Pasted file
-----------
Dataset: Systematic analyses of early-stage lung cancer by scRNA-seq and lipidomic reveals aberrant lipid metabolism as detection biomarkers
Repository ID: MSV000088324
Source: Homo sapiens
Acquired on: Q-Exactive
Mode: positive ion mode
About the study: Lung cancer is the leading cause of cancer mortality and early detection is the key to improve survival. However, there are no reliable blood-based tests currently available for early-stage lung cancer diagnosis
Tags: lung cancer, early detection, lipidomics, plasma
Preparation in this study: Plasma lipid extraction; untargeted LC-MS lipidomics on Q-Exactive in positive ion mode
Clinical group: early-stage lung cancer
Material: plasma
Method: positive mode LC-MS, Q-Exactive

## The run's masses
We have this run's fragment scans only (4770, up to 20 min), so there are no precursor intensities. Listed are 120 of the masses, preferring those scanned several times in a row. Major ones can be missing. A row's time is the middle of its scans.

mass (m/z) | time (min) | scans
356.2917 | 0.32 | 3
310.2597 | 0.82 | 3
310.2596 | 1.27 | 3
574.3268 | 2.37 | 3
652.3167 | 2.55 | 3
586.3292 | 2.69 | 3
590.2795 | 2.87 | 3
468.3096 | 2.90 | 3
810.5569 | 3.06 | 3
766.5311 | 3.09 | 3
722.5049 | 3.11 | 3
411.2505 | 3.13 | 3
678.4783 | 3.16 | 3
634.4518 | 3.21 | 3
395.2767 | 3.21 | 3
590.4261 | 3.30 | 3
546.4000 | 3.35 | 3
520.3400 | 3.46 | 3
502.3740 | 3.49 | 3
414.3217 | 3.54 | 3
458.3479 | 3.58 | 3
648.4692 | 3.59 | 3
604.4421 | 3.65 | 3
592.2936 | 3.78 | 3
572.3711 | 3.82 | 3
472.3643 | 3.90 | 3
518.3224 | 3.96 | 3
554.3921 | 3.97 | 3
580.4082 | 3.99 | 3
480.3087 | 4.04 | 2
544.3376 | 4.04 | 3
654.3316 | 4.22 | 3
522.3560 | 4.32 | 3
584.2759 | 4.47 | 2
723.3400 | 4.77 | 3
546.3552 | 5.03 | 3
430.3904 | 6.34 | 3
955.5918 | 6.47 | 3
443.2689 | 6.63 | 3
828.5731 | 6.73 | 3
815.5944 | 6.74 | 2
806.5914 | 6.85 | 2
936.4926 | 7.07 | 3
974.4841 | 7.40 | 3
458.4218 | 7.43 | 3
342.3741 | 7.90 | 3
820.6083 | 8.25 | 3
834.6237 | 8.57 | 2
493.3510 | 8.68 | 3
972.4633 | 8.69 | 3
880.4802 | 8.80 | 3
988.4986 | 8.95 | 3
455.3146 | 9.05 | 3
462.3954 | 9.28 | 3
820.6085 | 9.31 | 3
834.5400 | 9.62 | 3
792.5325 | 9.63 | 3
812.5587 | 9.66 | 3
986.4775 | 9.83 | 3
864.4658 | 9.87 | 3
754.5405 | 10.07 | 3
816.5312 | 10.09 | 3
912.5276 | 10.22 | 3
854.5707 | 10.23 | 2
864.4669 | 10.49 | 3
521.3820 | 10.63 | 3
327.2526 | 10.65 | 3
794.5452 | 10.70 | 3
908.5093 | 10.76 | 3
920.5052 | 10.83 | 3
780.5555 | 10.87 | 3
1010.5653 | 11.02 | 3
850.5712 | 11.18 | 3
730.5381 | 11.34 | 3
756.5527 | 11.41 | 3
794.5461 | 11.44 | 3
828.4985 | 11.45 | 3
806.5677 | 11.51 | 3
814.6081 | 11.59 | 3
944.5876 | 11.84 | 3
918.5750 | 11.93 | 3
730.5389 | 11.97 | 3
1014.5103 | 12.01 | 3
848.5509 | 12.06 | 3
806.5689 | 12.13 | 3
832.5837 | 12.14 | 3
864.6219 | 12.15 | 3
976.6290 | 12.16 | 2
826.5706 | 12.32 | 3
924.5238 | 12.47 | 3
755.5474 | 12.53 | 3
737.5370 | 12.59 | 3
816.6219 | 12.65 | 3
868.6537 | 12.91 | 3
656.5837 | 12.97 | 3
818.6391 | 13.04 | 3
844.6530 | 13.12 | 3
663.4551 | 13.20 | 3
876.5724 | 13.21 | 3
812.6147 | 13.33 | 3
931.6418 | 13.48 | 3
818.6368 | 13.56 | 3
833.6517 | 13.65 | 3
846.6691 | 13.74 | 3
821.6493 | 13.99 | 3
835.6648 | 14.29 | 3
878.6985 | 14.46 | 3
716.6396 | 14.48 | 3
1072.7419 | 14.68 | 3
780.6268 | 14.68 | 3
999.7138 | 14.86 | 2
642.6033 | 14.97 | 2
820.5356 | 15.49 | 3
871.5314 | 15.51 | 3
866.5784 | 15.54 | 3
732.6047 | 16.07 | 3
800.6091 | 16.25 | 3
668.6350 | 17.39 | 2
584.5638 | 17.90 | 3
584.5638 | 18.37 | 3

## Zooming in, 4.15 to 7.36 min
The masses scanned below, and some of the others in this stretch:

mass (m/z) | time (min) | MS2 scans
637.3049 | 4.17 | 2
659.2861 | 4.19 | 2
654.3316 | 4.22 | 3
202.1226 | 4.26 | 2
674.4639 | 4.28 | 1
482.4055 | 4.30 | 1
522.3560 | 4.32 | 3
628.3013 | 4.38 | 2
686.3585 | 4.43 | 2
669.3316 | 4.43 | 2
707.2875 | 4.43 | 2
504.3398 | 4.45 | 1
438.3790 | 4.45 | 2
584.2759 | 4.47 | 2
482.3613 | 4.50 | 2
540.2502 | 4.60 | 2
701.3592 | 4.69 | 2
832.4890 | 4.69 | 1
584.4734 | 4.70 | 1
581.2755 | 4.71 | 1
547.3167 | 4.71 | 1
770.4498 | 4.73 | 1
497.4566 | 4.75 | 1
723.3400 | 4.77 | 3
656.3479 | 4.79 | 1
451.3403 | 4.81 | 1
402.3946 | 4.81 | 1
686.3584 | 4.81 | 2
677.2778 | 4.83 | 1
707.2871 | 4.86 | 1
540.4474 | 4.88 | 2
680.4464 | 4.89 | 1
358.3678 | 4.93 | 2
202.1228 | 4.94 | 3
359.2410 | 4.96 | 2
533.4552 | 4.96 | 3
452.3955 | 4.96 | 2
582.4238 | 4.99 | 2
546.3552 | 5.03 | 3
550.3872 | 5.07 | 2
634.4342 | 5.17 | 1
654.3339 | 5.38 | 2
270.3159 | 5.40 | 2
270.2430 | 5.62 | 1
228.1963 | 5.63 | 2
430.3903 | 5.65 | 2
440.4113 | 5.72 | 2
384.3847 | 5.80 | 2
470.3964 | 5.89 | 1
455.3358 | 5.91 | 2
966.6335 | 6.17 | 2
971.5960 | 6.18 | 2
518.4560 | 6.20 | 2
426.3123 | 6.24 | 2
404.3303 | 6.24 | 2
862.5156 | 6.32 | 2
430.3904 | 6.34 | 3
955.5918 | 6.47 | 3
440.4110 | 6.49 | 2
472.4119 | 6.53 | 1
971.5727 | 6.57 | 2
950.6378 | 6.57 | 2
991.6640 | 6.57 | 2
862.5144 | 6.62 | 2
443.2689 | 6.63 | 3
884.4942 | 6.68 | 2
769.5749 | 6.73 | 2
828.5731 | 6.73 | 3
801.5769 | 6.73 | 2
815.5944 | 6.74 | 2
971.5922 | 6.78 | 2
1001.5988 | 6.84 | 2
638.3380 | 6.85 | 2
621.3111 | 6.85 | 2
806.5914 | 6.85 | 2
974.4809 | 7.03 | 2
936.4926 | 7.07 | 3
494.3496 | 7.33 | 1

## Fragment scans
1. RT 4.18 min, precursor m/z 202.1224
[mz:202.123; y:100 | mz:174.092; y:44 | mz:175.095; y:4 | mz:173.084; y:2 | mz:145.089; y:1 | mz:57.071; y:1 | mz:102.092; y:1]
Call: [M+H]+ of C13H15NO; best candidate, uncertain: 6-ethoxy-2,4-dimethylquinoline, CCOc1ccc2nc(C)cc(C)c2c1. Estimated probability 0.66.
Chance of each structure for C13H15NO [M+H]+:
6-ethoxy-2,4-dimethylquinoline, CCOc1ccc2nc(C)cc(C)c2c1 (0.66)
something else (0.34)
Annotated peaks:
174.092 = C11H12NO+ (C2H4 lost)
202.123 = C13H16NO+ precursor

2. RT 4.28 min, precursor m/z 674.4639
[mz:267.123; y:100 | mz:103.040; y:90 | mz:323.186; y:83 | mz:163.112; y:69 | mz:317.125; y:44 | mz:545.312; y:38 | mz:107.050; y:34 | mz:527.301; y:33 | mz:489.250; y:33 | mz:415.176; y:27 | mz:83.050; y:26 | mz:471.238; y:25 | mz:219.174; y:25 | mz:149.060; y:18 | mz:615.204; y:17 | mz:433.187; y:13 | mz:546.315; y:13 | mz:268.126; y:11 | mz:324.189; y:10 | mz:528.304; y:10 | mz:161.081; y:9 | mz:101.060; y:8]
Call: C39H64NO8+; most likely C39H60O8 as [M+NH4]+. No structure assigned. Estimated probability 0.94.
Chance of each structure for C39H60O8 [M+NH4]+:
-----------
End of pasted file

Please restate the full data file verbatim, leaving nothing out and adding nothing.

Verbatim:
Dataset: Systematic analyses of early-stage lung cancer by scRNA-seq and lipidomic reveals aberrant lipid metabolism as detection biomarkers
Repository ID: MSV000088324
Source: Homo sapiens
Acquired on: Q-Exactive
Mode: positive ion mode
About the study: Lung cancer is the leading cause of cancer mortality and early detection is the key to improve survival. However, there are no reliable blood-based tests currently available for early-stage lung cancer diagnosis
Tags: lung cancer, early detection, lipidomics, plasma
Preparation in this study: Plasma lipid extraction; untargeted LC-MS lipidomics on Q-Exactive in positive ion mode
Clinical group: early-stage lung cancer
Material: plasma
Method: positive mode LC-MS, Q-Exactive

## The run's masses
We have this run's fragment scans only (4770, up to 20 min), so there are no precursor intensities. Listed are 120 of the masses, preferring those scanned several times in a row. Major ones can be missing. A row's time is the middle of its scans.

mass (m/z) | time (min) | scans
356.2917 | 0.32 | 3
310.2597 | 0.82 | 3
310.2596 | 1.27 | 3
574.3268 | 2.37 | 3
652.3167 | 2.55 | 3
586.3292 | 2.69 | 3
590.2795 | 2.87 | 3
468.3096 | 2.90 | 3
810.5569 | 3.06 | 3
766.5311 | 3.09 | 3
722.5049 | 3.11 | 3
411.2505 | 3.13 | 3
678.4783 | 3.16 | 3
634.4518 | 3.21 | 3
395.2767 | 3.21 | 3
590.4261 | 3.30 | 3
546.4000 | 3.35 | 3
520.3400 | 3.46 | 3
502.3740 | 3.49 | 3
414.3217 | 3.54 | 3
458.3479 | 3.58 | 3
648.4692 | 3.59 | 3
604.4421 | 3.65 | 3
592.2936 | 3.78 | 3
572.3711 | 3.82 | 3
472.3643 | 3.90 | 3
518.3224 | 3.96 | 3
554.3921 | 3.97 | 3
580.4082 | 3.99 | 3
480.3087 | 4.04 | 2
544.3376 | 4.04 | 3
654.3316 | 4.22 | 3
522.3560 | 4.32 | 3
584.2759 | 4.47 | 2
723.3400 | 4.77 | 3
546.3552 | 5.03 | 3
430.3904 | 6.34 | 3
955.5918 | 6.47 | 3
443.2689 | 6.63 | 3
828.5731 | 6.73 | 3
815.5944 | 6.74 | 2
806.5914 | 6.85 | 2
936.4926 | 7.07 | 3
974.4841 | 7.40 | 3
458.4218 | 7.43 | 3
342.3741 | 7.90 | 3
820.6083 | 8.25 | 3
834.6237 | 8.57 | 2
493.3510 | 8.68 | 3
972.4633 | 8.69 | 3
880.4802 | 8.80 | 3
988.4986 | 8.95 | 3
455.3146 | 9.05 | 3
462.3954 | 9.28 | 3
820.6085 | 9.31 | 3
834.5400 | 9.62 | 3
792.5325 | 9.63 | 3
812.5587 | 9.66 | 3
986.4775 | 9.83 | 3
864.4658 | 9.87 | 3
754.5405 | 10.07 | 3
816.5312 | 10.09 | 3
912.5276 | 10.22 | 3
854.5707 | 10.23 | 2
864.4669 | 10.49 | 3
521.3820 | 10.63 | 3
327.2526 | 10.65 | 3
794.5452 | 10.70 | 3
908.5093 | 10.76 | 3
920.5052 | 10.83 | 3
780.5555 | 10.87 | 3
1010.5653 | 11.02 | 3
850.5712 | 11.18 | 3
730.5381 | 11.34 | 3
756.5527 | 11.41 | 3
794.5461 | 11.44 | 3
828.4985 | 11.45 | 3
806.5677 | 11.51 | 3
814.6081 | 11.59 | 3
944.5876 | 11.84 | 3
918.5750 | 11.93 | 3
730.5389 | 11.97 | 3
1014.5103 | 12.01 | 3
848.5509 | 12.06 | 3
806.5689 | 12.13 | 3
832.5837 | 12.14 | 3
864.6219 | 12.15 | 3
976.6290 | 12.16 | 2
826.5706 | 12.32 | 3
924.5238 | 12.47 | 3
755.5474 | 12.53 | 3
737.5370 | 12.59 | 3
816.6219 | 12.65 | 3
868.6537 | 12.91 | 3
656.5837 | 12.97 | 3
818.6391 | 13.04 | 3
844.6530 | 13.12 | 3
663.4551 | 13.20 | 3
876.5724 | 13.21 | 3
812.6147 | 13.33 | 3
931.6418 | 13.48 | 3
818.6368 | 13.56 | 3
833.6517 | 13.65 | 3
846.6691 | 13.74 | 3
821.6493 | 13.99 | 3
835.6648 | 14.29 | 3
878.6985 | 14.46 | 3
716.6396 | 14.48 | 3
1072.7419 | 14.68 | 3
780.6268 | 14.68 | 3
999.7138 | 14.86 | 2
642.6033 | 14.97 | 2
820.5356 | 15.49 | 3
871.5314 | 15.51 | 3
866.5784 | 15.54 | 3
732.6047 | 16.07 | 3
800.6091 | 16.25 | 3
668.6350 | 17.39 | 2
584.5638 | 17.90 | 3
584.5638 | 18.37 | 3

## Zooming in, 4.15 to 7.36 min
The masses scanned below, and some of the others in this stretch:

mass (m/z) | time (min) | MS2 scans
637.3049 | 4.17 | 2
659.2861 | 4.19 | 2
654.3316 | 4.22 | 3
202.1226 | 4.26 | 2
674.4639 | 4.28 | 1
482.4055 | 4.30 | 1
522.3560 | 4.32 | 3
628.3013 | 4.38 | 2
686.3585 | 4.43 | 2
669.3316 | 4.43 | 2
707.2875 | 4.43 | 2
504.3398 | 4.45 | 1
438.3790 | 4.45 | 2
584.2759 | 4.47 | 2
482.3613 | 4.50 | 2
540.2502 | 4.60 | 2
701.3592 | 4.69 | 2
832.4890 | 4.69 | 1
584.4734 | 4.70 | 1
581.2755 | 4.71 | 1
547.3167 | 4.71 | 1
770.4498 | 4.73 | 1
497.4566 | 4.75 | 1
723.3400 | 4.77 | 3
656.3479 | 4.79 | 1
451.3403 | 4.81 | 1
402.3946 | 4.81 | 1
686.3584 | 4.81 | 2
677.2778 | 4.83 | 1
707.2871 | 4.86 | 1
540.4474 | 4.88 | 2
680.4464 | 4.89 | 1
358.3678 | 4.93 | 2
202.1228 | 4.94 | 3
359.2410 | 4.96 | 2
533.4552 | 4.96 | 3
452.3955 | 4.96 | 2
582.4238 | 4.99 | 2
546.3552 | 5.03 | 3
550.3872 | 5.07 | 2
634.4342 | 5.17 | 1
654.3339 | 5.38 | 2
270.3159 | 5.40 | 2
270.2430 | 5.62 | 1
228.1963 | 5.63 | 2
430.3903 | 5.65 | 2
440.4113 | 5.72 | 2
384.3847 | 5.80 | 2
470.3964 | 5.89 | 1
455.3358 | 5.91 | 2
966.6335 | 6.17 | 2
971.5960 | 6.18 | 2
518.4560 | 6.20 | 2
426.3123 | 6.24 | 2
404.3303 | 6.24 | 2
862.5156 | 6.32 | 2
430.3904 | 6.34 | 3
955.5918 | 6.47 | 3
440.4110 | 6.49 | 2
472.4119 | 6.53 | 1
971.5727 | 6.57 | 2
950.6378 | 6.57 | 2
991.6640 | 6.57 | 2
862.5144 | 6.62 | 2
443.2689 | 6.63 | 3
884.4942 | 6.68 | 2
769.5749 | 6.73 | 2
828.5731 | 6.73 | 3
801.5769 | 6.73 | 2
815.5944 | 6.74 | 2
971.5922 | 6.78 | 2
1001.5988 | 6.84 | 2
638.3380 | 6.85 | 2
621.3111 | 6.85 | 2
806.5914 | 6.85 | 2
974.4809 | 7.03 | 2
936.4926 | 7.07 | 3
494.3496 | 7.33 | 1

## Fragment scans
1. RT 4.18 min, precursor m/z 202.1224
[mz:202.123; y:100 | mz:174.092; y:44 | mz:175.095; y:4 | mz:173.084; y:2 | mz:145.089; y:1 | mz:57.071; y:1 | mz:102.092; y:1]
Call: [M+H]+ of C13H15NO; best candidate, uncertain: 6-ethoxy-2,4-dimethylquinoline, CCOc1ccc2nc(C)cc(C)c2c1. Estimated probability 0.66.
Chance of each structure for C13H15NO [M+H]+:
6-ethoxy-2,4-dimethylquinoline, CCOc1ccc2nc(C)cc(C)c2c1 (0.66)
something else (0.34)
Annotated peaks:
174.092 = C11H12NO+ (C2H4 lost)
202.123 = C13H16NO+ precursor

2. RT 4.28 min, precursor m/z 674.4639
[mz:267.123; y:100 | mz:103.040; y:90 | mz:323.186; y:83 | mz:163.112; y:69 | mz:317.125; y:44 | mz:545.312; y:38 | mz:107.050; y:34 | mz:527.301; y:33 | mz:489.250; y:33 | mz:415.176; y:27 | mz:83.050; y:26 | mz:471.238; y:25 | mz:219.174; y:25 | mz:149.060; y:18 | mz:615.204; y:17 | mz:433.187; y:13 | mz:546.315; y:13 | mz:268.126; y:11 | mz:324.189; y:10 | mz:528.304; y:10 | mz:161.081; y:9 | mz:101.060; y:8]
Call: C39H64NO8+; most likely C39H60O8 as [M+NH4]+. No structure assigned. Estimated probability 0.94.
Chance of each structure for C39H60O8 [M+NH4]+: